With sandpaper-throated frontman Jake Burns leading the way, SLF did release an auspicious, if badly produced, debut album, Inflammable Material, that featured the band's two best songs, "Alternative Ulster" and "Suspect Device." Both were passionate, ferocious songs dealing with the harsh, deadly realities of growing up in the middle of two decades of Northern Ireland's violence. These songs thrust SLF into the limelight and got them loads of enthusiastic press, which led to a contract with the decidedly anti-punk Chrysalis label in 1980. After that, SLF released a handful of pretty good records (including a terrific live album, Hanx), but their unregenerate fast and loud punk style started to sound stale. In 1982, the band released their most non-punk record (Now Then...), which was greeted by general apathy. In a musical rut, dogged by the facile Clash comparisons, and with punk rock running out of steam, Burns pulled the plug on SLF.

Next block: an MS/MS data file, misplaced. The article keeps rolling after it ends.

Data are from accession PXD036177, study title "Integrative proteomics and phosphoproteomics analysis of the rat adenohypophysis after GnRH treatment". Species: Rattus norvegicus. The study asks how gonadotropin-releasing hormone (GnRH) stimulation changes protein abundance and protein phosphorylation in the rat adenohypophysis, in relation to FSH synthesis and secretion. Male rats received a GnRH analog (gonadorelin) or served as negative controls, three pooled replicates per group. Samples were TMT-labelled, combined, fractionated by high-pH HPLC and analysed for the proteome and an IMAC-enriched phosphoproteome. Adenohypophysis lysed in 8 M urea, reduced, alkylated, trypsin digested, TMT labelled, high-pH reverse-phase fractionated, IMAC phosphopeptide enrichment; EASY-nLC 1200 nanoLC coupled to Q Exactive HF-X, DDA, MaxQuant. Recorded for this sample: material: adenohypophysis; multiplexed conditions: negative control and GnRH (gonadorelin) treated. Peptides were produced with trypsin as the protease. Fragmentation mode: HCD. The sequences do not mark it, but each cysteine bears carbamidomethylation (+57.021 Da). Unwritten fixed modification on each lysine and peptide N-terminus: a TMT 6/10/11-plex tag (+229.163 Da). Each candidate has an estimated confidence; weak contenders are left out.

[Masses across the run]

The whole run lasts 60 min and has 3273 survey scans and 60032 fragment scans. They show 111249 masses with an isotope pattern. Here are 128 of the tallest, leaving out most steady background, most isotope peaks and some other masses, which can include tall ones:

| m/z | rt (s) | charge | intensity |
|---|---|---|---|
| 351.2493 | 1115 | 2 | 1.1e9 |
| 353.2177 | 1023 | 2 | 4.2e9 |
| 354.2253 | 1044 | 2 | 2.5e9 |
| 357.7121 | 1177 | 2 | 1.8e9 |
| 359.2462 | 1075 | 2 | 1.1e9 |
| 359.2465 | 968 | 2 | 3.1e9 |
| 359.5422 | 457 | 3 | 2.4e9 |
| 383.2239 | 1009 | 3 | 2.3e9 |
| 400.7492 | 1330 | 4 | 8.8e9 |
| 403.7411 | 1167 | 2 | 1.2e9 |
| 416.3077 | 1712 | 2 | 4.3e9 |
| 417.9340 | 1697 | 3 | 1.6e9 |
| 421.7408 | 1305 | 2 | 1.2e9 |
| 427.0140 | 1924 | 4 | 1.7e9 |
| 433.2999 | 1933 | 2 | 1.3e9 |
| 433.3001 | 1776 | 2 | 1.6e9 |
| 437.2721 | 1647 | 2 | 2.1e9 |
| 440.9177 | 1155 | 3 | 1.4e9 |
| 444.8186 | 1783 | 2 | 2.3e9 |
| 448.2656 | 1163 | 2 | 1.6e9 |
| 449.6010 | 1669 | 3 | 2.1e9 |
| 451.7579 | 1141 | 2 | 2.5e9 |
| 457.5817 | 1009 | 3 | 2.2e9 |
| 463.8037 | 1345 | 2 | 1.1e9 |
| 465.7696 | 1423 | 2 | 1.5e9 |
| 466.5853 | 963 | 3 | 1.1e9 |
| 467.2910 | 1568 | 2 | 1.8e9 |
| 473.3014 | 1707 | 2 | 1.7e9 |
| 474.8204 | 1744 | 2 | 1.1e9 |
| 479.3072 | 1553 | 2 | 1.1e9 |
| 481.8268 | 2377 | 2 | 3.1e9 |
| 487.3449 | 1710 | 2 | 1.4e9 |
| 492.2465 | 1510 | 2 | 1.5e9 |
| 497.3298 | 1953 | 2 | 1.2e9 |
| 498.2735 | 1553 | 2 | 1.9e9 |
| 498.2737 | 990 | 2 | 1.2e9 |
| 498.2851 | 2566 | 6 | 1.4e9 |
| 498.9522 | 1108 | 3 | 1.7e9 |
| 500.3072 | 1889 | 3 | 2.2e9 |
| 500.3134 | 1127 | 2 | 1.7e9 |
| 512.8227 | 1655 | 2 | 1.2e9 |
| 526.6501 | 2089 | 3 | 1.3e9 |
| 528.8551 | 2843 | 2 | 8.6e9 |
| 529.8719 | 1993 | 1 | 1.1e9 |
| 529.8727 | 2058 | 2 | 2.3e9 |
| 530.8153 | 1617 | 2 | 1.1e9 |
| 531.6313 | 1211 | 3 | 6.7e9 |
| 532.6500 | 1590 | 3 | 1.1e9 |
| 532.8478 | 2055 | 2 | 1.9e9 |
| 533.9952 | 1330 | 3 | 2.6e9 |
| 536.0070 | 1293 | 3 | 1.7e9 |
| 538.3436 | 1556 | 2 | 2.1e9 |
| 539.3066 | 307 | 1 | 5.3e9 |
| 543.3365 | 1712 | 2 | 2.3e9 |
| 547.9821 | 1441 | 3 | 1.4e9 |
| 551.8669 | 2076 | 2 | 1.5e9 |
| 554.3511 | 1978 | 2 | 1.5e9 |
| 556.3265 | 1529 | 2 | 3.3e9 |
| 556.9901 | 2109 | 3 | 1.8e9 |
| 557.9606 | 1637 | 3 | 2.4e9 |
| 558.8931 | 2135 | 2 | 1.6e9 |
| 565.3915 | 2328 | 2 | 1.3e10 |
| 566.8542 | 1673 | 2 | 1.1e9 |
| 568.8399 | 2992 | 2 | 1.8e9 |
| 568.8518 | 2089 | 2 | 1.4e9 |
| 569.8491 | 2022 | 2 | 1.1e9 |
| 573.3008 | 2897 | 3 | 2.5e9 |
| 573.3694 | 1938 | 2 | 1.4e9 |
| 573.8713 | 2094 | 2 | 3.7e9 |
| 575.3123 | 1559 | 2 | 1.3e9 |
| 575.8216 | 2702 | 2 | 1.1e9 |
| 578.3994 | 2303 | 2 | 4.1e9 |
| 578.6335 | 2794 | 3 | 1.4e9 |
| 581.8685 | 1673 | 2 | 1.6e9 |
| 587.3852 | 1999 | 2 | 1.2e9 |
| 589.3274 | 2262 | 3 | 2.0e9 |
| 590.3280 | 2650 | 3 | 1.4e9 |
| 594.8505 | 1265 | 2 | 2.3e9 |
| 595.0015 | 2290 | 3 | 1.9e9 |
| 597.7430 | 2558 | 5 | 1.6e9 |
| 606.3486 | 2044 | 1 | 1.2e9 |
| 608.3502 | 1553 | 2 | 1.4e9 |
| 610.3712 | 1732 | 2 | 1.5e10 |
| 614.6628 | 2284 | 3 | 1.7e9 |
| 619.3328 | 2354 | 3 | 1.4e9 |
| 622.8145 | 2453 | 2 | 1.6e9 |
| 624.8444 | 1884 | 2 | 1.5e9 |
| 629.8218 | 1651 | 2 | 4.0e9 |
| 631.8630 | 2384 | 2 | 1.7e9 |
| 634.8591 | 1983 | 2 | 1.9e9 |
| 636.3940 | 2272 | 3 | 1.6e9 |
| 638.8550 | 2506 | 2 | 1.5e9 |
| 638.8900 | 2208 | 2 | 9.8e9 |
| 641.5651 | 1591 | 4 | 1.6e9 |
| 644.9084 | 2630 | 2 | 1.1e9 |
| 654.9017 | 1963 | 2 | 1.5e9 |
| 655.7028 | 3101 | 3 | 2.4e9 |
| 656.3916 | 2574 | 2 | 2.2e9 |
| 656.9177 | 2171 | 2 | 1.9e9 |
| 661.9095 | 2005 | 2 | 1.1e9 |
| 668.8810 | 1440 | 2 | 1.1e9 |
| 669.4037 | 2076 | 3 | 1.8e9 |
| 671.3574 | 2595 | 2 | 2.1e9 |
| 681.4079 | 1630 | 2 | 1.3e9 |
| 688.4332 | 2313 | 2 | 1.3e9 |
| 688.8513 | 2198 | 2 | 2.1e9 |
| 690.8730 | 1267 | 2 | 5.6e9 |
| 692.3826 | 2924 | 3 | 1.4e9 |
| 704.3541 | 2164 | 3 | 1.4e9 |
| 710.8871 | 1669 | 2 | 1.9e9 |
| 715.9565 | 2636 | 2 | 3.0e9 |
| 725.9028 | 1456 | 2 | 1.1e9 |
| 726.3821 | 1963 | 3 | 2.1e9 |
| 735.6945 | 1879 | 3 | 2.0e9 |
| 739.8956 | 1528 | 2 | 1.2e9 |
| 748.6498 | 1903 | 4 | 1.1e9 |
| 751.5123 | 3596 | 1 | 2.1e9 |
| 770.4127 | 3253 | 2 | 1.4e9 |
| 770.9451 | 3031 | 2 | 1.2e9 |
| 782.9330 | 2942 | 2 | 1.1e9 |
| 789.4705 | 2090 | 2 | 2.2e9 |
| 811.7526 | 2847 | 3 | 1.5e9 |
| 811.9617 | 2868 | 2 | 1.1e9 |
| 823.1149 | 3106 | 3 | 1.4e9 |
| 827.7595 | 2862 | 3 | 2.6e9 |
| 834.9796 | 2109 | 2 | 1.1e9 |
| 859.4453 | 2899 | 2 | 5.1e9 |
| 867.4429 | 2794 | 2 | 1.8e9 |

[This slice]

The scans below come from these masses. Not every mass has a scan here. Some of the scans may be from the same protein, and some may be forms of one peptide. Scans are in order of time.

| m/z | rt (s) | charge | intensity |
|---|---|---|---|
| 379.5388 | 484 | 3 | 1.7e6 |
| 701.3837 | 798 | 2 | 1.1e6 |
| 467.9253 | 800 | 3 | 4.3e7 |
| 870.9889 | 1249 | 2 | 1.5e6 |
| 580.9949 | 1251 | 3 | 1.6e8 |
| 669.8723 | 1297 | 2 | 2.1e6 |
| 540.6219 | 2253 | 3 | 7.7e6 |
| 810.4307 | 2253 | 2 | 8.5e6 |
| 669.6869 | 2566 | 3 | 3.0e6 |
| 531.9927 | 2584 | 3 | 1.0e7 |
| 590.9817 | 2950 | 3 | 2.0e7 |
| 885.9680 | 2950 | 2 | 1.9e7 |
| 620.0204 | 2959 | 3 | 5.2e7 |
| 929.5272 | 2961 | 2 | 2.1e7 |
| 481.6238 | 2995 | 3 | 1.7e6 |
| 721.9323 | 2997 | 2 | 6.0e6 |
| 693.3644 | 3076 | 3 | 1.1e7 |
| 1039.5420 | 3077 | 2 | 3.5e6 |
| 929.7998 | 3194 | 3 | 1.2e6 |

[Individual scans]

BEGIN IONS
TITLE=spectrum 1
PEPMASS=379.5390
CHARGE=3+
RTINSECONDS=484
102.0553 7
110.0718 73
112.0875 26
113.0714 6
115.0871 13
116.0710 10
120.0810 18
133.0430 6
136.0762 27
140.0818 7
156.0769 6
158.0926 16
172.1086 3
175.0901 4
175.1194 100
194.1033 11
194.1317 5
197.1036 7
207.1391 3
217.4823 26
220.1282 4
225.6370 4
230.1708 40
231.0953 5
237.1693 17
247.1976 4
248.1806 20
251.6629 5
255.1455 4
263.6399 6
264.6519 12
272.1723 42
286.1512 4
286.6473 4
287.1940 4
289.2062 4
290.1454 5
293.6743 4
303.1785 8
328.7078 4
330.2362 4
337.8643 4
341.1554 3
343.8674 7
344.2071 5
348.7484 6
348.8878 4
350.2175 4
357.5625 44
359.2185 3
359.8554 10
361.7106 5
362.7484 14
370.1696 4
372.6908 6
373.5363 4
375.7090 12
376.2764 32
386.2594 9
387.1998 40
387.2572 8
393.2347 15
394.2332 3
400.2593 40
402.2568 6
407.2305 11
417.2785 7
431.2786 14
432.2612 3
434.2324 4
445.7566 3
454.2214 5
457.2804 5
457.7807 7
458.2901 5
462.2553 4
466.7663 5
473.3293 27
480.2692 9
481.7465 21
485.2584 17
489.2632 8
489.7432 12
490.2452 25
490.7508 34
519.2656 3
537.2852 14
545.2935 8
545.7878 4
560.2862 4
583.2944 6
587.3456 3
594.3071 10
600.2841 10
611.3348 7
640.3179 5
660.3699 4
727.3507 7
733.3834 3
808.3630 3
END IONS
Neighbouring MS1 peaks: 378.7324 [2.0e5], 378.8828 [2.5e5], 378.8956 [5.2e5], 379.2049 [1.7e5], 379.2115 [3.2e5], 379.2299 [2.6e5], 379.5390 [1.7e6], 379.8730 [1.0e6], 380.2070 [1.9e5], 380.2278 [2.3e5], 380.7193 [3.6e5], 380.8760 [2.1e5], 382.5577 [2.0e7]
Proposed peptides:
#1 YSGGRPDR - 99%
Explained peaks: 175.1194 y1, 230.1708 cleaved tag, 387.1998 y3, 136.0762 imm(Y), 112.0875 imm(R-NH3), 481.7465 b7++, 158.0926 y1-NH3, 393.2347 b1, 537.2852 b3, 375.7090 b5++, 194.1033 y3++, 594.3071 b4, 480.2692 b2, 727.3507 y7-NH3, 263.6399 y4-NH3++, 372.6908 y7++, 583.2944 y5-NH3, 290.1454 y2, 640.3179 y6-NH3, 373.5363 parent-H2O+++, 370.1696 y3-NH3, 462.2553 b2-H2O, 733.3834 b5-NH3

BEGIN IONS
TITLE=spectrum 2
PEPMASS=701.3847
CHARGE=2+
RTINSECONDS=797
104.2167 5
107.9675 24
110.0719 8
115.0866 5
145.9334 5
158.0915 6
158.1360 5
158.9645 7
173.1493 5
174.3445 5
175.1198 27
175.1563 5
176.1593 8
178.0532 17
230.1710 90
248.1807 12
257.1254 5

Sadly, the band's breakup lasted only five years. After a string of forgettable solo singles and a stint as a BBC Radio producer, Burns, hoping to cash in on punk nostalgia, re-formed SLF (with another aging punk rocker, ex-Jam bassist Bruce Foxton) in 1987, and released a bunch of lousy (mostly live) records for the rest of the millennium. ~~ John Dougan
trACks:- Intro - Alternative Ulster - Straw Dogs - Barbed Wire Love - Wait And See - No More Of That - Tin Soldiers - Gotta Getaway - No Change - State of Emergency - Nobody's Heroes - Breakout - Wasted Life - White Christmas - Suspect Device - At The Edge.